International Health Care Systems Medical Studies

Americans have the best cancer survival rates

On Friday I reported that the U.S. scored poorly on the Commonwealth Fund’s National Scorecard. Those in favor of universal health care are probably rejoicing. “The U.S. system is dysfunctional beyond repair and we need universal health care!

Yesterday, the Economist reported on an article in The Lancet Oncology journal which found that the U.S. has the best five year survival probabilities for breast and prostate cancer. Score one for those against universal health care. “The American free market is always the best!

How can this be? How can we reconcile these two results?

The Lancet Oncology article controls also for other covariates which are related to survival probabilities, but do not relate to the quality of health care. For instance, if Americans get cancer later in life than people from other countries this is taken into account since people who are older are more likely to die of almost all causes, including cancer. Further, if traffic mortalities or the homicide rate are higher in the U.S. than in other countries, this will likely decrease the probability a cancer patient survival for 5 years, but is unrelated to the quality of medical care. If Americans are more likely to be obese, this also will decrease their survival probabilities, but should not be an indictment against the health care system. For these reasons, the 5 year cancer survival probabilities are adjusted to take into account the age and death rates in the general population. After these effects are taken into account, the U.S. scores very well in terms of cancer survival.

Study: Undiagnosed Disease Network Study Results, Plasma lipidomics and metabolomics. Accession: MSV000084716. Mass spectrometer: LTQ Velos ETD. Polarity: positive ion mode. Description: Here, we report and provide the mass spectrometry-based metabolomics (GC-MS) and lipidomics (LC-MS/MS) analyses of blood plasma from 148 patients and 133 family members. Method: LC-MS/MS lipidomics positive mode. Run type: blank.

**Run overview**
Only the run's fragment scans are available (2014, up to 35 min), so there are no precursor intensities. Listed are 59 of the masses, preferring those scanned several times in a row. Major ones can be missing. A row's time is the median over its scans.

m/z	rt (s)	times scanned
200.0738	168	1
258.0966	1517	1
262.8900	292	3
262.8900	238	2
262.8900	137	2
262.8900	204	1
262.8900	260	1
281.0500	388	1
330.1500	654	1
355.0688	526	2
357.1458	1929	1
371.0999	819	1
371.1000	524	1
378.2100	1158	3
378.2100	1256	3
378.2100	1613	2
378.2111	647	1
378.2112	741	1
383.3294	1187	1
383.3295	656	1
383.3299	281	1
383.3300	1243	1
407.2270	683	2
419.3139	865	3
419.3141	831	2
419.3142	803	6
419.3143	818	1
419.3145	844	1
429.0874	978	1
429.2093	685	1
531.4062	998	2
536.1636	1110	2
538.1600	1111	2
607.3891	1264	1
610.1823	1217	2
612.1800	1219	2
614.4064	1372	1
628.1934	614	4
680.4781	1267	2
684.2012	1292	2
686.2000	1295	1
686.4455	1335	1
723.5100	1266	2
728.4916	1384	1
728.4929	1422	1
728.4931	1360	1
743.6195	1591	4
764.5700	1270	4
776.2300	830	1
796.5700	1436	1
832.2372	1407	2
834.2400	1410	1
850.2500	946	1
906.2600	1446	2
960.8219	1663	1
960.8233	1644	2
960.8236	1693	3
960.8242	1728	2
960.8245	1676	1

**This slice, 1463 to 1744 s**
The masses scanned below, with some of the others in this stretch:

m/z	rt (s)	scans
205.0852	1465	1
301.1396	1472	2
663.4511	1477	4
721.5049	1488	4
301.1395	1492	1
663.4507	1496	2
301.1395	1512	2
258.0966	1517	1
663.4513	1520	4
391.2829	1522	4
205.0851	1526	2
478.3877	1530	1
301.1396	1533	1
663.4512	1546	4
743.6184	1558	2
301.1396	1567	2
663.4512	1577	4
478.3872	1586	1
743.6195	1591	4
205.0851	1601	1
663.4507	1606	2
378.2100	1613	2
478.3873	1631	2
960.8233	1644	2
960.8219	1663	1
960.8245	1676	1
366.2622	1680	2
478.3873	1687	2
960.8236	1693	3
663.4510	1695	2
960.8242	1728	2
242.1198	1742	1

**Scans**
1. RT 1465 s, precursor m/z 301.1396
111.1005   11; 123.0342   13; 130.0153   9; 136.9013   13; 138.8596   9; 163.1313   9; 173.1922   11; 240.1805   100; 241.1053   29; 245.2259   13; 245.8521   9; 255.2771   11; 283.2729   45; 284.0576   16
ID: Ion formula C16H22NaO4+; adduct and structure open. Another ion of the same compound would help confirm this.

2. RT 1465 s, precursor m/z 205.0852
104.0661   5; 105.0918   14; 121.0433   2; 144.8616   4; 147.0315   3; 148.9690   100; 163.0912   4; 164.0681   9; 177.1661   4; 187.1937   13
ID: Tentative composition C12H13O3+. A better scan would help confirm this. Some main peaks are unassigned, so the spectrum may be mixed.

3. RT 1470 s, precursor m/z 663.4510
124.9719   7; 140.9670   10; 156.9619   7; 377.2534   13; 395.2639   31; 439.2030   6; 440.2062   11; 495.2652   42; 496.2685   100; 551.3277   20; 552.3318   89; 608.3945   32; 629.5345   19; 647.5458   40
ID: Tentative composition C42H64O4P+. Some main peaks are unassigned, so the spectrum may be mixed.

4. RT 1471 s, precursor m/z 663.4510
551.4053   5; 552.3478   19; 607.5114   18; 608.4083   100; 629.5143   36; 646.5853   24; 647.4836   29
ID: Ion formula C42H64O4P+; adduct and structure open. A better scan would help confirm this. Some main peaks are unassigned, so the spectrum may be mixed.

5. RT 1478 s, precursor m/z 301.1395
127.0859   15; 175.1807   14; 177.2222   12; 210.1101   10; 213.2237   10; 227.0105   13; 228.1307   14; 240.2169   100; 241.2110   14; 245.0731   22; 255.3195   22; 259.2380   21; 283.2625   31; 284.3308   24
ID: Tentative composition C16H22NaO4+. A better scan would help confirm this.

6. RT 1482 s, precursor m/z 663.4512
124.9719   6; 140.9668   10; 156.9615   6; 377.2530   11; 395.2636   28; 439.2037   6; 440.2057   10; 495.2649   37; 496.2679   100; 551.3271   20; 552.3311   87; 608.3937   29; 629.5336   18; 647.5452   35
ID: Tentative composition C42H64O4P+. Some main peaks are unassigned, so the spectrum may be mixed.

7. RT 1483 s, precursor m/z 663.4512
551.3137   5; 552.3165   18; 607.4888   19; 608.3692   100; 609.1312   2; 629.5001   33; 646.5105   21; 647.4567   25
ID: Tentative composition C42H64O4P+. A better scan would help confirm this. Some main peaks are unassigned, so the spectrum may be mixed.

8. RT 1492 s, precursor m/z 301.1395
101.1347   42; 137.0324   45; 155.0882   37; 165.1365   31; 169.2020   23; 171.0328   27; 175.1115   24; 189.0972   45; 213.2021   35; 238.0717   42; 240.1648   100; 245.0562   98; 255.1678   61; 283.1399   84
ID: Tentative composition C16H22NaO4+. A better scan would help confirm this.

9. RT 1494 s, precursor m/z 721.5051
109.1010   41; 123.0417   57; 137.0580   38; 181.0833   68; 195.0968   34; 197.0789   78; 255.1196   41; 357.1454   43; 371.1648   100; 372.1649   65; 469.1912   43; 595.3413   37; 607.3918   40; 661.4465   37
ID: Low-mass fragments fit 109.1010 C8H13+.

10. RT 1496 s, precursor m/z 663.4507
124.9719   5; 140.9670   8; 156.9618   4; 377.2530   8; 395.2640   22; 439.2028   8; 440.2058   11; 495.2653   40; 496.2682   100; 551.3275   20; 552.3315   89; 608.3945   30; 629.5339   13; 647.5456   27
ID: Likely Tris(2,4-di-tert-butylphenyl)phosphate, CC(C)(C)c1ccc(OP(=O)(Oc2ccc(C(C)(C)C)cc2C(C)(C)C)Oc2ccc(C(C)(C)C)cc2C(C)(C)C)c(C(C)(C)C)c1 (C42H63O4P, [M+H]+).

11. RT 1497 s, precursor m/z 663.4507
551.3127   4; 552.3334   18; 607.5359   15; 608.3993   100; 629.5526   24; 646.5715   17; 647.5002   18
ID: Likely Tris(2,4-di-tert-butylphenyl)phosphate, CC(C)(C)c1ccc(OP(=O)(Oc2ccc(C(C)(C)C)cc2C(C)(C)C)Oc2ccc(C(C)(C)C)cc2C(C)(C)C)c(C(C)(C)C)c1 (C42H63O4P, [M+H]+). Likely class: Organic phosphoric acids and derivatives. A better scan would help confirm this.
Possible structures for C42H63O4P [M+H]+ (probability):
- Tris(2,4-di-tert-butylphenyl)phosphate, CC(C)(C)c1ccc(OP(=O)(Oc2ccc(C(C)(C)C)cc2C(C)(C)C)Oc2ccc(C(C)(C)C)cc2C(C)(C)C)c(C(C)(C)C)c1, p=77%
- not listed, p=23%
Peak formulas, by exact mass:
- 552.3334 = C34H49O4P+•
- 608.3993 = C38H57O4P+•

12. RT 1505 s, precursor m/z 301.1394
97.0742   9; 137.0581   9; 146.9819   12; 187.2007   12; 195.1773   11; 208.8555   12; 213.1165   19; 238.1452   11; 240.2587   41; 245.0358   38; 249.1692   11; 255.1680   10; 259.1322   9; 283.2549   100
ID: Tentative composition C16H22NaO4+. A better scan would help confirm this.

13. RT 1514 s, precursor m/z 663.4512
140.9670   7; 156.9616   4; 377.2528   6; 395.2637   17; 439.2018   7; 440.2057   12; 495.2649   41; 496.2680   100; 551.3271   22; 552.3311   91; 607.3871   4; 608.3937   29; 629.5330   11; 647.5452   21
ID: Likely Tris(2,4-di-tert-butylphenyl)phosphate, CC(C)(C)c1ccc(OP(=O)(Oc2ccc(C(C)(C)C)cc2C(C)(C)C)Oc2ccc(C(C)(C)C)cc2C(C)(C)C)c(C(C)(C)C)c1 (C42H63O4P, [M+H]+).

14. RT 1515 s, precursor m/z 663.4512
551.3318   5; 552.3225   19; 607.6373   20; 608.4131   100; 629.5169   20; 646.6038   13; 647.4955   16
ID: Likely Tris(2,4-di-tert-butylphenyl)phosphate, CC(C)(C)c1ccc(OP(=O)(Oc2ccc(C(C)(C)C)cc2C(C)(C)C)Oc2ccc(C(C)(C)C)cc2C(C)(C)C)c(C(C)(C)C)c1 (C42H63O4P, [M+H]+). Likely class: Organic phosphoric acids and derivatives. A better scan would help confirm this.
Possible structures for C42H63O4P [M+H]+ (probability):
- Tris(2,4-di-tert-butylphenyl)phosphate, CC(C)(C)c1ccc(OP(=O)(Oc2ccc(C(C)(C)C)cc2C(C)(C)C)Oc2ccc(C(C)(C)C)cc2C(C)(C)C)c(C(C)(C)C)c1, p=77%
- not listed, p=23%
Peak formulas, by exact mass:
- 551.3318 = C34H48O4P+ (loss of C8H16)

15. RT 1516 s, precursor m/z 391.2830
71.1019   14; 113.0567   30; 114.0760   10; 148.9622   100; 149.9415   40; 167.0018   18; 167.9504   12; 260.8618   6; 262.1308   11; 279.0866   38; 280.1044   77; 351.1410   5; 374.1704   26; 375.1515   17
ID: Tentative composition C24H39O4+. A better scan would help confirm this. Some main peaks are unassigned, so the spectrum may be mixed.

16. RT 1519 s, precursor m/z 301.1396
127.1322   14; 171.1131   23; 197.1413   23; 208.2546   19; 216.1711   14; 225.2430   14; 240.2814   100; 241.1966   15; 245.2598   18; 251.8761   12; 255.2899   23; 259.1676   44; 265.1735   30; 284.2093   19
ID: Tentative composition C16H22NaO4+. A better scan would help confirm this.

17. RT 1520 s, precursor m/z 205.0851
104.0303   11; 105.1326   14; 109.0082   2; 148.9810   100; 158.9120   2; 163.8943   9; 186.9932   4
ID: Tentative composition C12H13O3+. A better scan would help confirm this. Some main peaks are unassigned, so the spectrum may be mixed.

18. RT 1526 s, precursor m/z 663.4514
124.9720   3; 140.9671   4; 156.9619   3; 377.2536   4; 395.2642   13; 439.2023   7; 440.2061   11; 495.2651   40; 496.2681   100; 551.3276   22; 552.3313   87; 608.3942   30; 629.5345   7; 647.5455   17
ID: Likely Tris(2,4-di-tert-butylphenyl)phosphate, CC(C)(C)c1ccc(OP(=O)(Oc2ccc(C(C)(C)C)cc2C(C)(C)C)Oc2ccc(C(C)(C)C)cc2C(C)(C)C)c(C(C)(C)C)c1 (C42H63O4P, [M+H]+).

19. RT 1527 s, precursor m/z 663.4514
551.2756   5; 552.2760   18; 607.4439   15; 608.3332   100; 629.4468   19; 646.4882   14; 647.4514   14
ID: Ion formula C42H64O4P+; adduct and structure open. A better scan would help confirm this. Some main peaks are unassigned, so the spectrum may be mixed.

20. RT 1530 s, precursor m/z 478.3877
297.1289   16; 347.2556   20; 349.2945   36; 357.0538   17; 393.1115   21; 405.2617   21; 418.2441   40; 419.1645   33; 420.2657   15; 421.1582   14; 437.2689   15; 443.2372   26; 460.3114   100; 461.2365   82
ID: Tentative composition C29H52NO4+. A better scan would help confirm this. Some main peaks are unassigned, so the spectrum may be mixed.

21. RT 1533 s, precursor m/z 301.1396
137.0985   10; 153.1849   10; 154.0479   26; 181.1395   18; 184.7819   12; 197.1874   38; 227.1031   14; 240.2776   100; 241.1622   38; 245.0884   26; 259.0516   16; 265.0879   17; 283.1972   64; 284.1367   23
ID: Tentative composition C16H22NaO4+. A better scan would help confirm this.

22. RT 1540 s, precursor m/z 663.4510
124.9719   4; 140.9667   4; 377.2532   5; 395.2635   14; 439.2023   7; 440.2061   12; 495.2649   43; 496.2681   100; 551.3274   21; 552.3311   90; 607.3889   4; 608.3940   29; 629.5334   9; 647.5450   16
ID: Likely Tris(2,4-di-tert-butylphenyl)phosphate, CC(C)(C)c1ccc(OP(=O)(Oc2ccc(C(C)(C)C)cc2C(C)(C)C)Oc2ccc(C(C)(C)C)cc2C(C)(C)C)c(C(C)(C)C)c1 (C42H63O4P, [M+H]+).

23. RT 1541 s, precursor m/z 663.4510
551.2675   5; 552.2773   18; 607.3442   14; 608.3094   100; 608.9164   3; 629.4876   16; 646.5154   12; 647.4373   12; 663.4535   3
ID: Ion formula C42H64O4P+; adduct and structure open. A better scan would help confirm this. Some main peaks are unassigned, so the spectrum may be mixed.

Of course cancer survival is only one of a myriad of ways of measuring the quality of the American health care system. Further, the U.S. spends the most money on healthcare (in total and per capita) compared to any other country. While the U.S. may (or may not) be the best, it is certainly the most expensive.